Chloride Homeostasis in Central Neurons
2016 (English)Doctoral thesis, comprehensive summary (Other academic)
The overall aim of the present thesis is to clarify the control of intracellular chloride homeostasis in central neurons, because of the critical role of chloride ions (Cl–) for neuronal function. Normal function of the central nervous system (CNS) depends on a delicate balance between neuronal excitation and inhibition. Inhibition is, in the adult brain, most often mediated by the neurotransmitter γ-aminobutyric acid (GABA). GABA may, however, in some cases cause excitation. GABA acts by activating GABA type A receptors (GABAARs), which are ion channels largely permeable to Cl–. The effect of GABAAR-mediated neuronal signaling - inhibitory or excitatory - is therefore mainly determined by the Cl– gradient across the membrane. This gradient varies with neuronal activity and may be altered in pathological conditions. Thus, understanding Cl– regulation is important to comprehend neuronal function. This thesis is an attempt to clarify several unknown aspects of neuronal Cl– regulation. For such clarification, a sufficiently sensitive method for measuring the intracellular Cl– concentration, [Cl–]i, is necessary. In the first study of this thesis, we examined two electrophysiological methods commonly used to estimate [Cl–]i. Both methods, here called the interpolation and the voltage-ramp method, depend on an estimate of the Cl– equilibrium potential from the current-voltage relation of GABA- or glycine-evoked Cl– currents. Both methods also provide an estimate of the membrane Cl– conductance, gCl. With a combination of computational and electrophysiological techniques, we showed that the most common (interpolation) method failed to detect changes in [Cl–]i and gCl during prolonged GABA application, whereas the voltage-ramp method accurately detected such changes. Our analysis also provided an explanation as to why the two methods differ. In a second study, we clarified the role of the extracellular matrix (ECM) for the distribution of Cl– across the cell membrane of neurons from rat brain. It was recently proposed that immobile charges located within the ECM, rather than as previously thought cation-chloride transporter proteins, determine the low [Cl–]i which is critical to GABAAR-mediated inhibition. By using electrophysiological techniques to measure [Cl–]i, we showed that digestion of the ECM decreases the expression and function of the neuron-specific K+ Cl– cotransporter 2 (KCC2), which normally extrudes Cl- from the neuron, thus causing an increase in resting [Cl–]i. As a result of ECM degradation, the action of GABA may be transformed from inhibitory to excitatory. In a third study, we developed a method for quantifying the largely unknown resting Cl– (leak) conductance, gCl, and examined the role of gCl for the neuronal Cl– homeostasis. In isolated preoptic neurons from rat, resting gCl was about 6 % of total resting conductance, to a major part due to spontaneously open GABAARs and played an important role for recovery after a high Cl– load. We also showed that spontaneous, impulse-independent GABA release can significantly enhance recovery when the GABA responses are potentiated by the neurosteroid allopregnanolone. In a final commentary, we formulated the mathematical relation between Cl– conductance, KCC2-mediated Cl– extrusion capacity and steady-state [Cl–]i. In summary, the present thesis (i) clarifies how well common electrophysiological methods describe [Cl–]i and gCl, (ii) provides a novel method for quantifying gCl in cell membranes and (iii) clarifies the roles of the ECM, ion channels and ion transporters in the control of [Cl–]i homeostasis and GABAAR-mediated signaling in central neurons.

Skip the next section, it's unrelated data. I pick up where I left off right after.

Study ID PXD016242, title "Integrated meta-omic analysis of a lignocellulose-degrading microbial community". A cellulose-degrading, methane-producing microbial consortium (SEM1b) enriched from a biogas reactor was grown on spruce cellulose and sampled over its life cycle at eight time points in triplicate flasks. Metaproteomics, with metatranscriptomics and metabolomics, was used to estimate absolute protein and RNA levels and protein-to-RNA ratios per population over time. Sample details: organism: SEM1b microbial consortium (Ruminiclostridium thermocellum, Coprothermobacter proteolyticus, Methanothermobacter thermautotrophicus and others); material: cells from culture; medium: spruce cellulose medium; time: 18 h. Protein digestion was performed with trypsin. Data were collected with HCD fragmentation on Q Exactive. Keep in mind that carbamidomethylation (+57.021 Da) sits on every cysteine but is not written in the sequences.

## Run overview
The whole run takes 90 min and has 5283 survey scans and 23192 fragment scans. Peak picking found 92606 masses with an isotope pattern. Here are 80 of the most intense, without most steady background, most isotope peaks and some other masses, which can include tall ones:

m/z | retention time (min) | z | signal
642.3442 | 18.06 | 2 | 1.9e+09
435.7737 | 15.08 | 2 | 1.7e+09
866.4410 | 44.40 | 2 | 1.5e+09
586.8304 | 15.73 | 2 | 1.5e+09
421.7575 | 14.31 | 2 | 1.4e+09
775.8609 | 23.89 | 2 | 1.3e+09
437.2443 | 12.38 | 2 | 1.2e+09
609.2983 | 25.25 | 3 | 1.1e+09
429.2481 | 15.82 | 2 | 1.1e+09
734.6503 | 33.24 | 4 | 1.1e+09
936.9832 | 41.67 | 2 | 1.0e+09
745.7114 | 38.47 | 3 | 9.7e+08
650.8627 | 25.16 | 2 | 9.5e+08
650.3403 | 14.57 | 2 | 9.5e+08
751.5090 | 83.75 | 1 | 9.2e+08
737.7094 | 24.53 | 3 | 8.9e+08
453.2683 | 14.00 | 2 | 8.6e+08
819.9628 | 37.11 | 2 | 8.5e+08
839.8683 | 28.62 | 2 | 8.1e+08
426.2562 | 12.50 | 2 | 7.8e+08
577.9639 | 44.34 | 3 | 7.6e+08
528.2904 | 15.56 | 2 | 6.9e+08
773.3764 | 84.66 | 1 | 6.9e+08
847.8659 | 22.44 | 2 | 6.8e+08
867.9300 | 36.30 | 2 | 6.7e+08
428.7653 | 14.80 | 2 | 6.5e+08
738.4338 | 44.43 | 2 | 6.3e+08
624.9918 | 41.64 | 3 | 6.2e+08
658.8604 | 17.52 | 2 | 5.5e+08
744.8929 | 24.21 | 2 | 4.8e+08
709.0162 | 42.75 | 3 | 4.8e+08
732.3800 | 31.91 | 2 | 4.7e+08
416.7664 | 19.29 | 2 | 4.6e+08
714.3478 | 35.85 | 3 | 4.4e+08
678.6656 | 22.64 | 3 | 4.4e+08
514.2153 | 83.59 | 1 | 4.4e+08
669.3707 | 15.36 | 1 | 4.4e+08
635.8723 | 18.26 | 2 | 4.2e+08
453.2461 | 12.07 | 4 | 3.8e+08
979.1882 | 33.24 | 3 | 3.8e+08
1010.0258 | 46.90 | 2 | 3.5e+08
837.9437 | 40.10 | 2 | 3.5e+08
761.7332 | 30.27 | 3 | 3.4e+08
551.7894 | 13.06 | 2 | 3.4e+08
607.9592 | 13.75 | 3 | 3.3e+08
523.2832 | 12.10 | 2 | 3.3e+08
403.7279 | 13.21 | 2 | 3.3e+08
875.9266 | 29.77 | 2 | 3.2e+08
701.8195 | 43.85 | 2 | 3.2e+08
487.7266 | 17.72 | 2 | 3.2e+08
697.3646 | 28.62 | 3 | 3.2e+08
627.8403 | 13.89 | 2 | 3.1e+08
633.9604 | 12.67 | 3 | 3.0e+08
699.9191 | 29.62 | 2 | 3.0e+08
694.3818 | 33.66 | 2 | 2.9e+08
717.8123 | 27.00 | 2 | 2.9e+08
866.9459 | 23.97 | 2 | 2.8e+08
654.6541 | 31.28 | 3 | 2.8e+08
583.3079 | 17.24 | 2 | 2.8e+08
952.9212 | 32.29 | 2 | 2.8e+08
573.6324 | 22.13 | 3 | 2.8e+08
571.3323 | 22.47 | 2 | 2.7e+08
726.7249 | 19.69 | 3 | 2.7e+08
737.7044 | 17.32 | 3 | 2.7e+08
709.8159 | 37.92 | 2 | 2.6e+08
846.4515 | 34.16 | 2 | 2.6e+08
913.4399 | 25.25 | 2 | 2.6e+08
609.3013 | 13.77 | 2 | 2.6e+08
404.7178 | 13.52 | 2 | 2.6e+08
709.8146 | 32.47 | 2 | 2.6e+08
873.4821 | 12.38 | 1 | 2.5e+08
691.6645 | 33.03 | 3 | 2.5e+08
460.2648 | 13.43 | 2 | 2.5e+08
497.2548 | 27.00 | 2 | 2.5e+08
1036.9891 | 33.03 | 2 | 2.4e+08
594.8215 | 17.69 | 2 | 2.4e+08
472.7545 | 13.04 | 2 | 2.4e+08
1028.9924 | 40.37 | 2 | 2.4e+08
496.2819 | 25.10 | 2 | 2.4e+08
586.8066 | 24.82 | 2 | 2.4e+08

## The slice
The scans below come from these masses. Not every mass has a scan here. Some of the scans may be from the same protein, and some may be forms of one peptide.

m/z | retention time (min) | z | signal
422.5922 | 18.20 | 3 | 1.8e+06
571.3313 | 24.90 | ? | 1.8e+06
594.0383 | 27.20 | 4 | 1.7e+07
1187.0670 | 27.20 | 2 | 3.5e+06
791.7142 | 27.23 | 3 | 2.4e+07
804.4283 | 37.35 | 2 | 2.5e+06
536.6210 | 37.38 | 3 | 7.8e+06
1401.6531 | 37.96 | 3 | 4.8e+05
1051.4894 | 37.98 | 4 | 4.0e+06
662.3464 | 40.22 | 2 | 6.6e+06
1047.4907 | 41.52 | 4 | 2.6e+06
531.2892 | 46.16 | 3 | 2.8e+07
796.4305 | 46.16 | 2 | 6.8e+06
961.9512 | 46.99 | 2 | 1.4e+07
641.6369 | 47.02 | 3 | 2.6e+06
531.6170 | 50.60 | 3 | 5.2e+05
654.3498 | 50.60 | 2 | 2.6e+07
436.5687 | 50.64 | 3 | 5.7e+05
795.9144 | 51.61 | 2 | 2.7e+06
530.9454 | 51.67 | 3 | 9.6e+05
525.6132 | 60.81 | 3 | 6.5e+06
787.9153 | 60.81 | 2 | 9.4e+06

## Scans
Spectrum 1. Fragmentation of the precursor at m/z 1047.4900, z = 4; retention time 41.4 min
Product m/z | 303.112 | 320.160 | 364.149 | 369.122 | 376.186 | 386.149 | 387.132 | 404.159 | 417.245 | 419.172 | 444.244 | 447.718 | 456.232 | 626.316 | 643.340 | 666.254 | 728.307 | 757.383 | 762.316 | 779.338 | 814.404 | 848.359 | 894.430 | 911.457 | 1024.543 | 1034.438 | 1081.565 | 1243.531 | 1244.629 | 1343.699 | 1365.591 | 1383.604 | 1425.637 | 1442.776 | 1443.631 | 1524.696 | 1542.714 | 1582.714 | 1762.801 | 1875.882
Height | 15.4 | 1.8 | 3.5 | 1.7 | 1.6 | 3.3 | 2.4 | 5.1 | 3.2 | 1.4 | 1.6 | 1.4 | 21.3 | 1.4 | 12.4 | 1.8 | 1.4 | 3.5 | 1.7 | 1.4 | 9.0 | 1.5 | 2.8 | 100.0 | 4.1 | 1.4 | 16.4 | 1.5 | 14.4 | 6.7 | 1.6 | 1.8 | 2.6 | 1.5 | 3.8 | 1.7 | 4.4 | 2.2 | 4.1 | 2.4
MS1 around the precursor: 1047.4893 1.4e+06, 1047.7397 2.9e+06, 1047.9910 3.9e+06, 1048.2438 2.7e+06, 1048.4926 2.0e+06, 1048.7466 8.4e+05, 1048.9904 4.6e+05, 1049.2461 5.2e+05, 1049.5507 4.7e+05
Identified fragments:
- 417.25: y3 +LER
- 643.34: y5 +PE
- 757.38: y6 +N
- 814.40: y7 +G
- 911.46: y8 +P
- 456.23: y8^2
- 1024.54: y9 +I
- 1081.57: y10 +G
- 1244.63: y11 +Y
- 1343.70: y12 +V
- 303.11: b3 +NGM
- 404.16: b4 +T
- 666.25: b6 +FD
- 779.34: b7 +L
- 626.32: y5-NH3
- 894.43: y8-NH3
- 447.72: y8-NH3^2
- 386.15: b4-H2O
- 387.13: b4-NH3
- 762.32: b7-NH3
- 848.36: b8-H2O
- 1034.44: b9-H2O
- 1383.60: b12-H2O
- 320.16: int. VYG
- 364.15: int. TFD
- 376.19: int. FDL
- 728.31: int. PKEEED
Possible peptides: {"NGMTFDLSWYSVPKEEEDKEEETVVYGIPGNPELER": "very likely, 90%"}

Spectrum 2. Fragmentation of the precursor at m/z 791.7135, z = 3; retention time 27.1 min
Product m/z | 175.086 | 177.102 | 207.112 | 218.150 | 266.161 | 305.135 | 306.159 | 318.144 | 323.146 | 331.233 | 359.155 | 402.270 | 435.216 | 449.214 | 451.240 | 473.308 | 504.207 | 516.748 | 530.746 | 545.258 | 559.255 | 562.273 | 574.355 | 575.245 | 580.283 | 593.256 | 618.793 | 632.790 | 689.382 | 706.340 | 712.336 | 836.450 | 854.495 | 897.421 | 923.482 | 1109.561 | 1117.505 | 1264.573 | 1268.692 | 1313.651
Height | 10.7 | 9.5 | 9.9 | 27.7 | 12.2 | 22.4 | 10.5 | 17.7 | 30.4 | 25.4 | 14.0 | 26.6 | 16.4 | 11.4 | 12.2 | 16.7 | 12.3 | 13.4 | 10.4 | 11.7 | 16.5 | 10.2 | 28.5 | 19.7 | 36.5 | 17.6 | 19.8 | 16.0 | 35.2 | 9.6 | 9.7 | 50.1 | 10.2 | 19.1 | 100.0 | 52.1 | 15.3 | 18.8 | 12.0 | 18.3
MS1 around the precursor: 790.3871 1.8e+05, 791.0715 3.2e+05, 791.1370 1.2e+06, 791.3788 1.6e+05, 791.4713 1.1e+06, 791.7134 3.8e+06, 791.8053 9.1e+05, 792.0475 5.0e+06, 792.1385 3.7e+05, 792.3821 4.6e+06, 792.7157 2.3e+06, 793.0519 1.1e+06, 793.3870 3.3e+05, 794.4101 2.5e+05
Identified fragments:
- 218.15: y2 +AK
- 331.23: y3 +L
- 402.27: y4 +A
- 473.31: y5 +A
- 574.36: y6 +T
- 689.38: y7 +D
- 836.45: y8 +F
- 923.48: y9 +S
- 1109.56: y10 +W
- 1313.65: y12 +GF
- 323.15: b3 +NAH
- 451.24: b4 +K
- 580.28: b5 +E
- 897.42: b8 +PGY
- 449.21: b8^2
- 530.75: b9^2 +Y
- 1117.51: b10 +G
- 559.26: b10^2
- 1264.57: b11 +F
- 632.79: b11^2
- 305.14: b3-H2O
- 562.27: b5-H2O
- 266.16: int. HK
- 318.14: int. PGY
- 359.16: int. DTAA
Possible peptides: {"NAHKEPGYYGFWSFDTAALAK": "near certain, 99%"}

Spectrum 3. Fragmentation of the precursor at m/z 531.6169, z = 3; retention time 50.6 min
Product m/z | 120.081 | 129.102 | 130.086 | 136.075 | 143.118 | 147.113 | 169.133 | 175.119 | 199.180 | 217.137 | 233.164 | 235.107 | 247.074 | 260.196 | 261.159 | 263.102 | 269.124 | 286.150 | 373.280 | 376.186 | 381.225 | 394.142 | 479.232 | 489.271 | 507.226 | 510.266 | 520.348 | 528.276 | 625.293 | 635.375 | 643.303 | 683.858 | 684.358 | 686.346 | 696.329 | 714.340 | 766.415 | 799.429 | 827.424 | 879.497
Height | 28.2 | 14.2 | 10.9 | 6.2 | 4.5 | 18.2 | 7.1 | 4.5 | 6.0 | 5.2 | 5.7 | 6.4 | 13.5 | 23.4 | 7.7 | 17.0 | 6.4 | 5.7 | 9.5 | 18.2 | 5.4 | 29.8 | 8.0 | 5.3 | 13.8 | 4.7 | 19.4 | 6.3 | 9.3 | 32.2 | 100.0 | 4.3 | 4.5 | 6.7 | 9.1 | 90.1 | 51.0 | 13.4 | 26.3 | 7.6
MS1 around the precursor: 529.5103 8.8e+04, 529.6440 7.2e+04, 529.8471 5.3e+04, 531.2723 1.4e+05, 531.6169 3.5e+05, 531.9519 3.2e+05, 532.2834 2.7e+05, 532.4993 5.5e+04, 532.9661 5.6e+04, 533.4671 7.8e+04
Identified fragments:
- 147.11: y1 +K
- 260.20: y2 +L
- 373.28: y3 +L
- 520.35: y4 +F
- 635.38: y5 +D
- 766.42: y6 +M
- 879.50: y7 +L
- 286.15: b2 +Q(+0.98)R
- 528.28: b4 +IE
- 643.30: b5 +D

Place, publisher, year, edition, pages
Umeå: Umeå University , 2016. , 43 p.
Umeå University medical dissertations, ISSN 0346-6612 ; 1861
chloride concentration, current-voltage relation, interpolation, voltage ramp, reversal potential, [Cl–]i recovery, KCC2, extracellular matrix, GABAA receptor, chloride leak conductance, neurosteroid
Research subject Physiology
IdentifiersURN: urn:nbn:se:umu:diva-127655ISBN: 978-91-7601-602-2 (print)OAI: oai:DiVA.org:umu-127655DiVA: diva2:1047042
2016-12-15, KB3A9, KBC-huset, Linnéus väg 9, Umeå, 13:00 (English)
Kokaia, Merab, Professor
Johansson, Staffan, ProfessorDruzin, Michael, Senior researcher
FunderSwedish Research Council, 22292
List of papers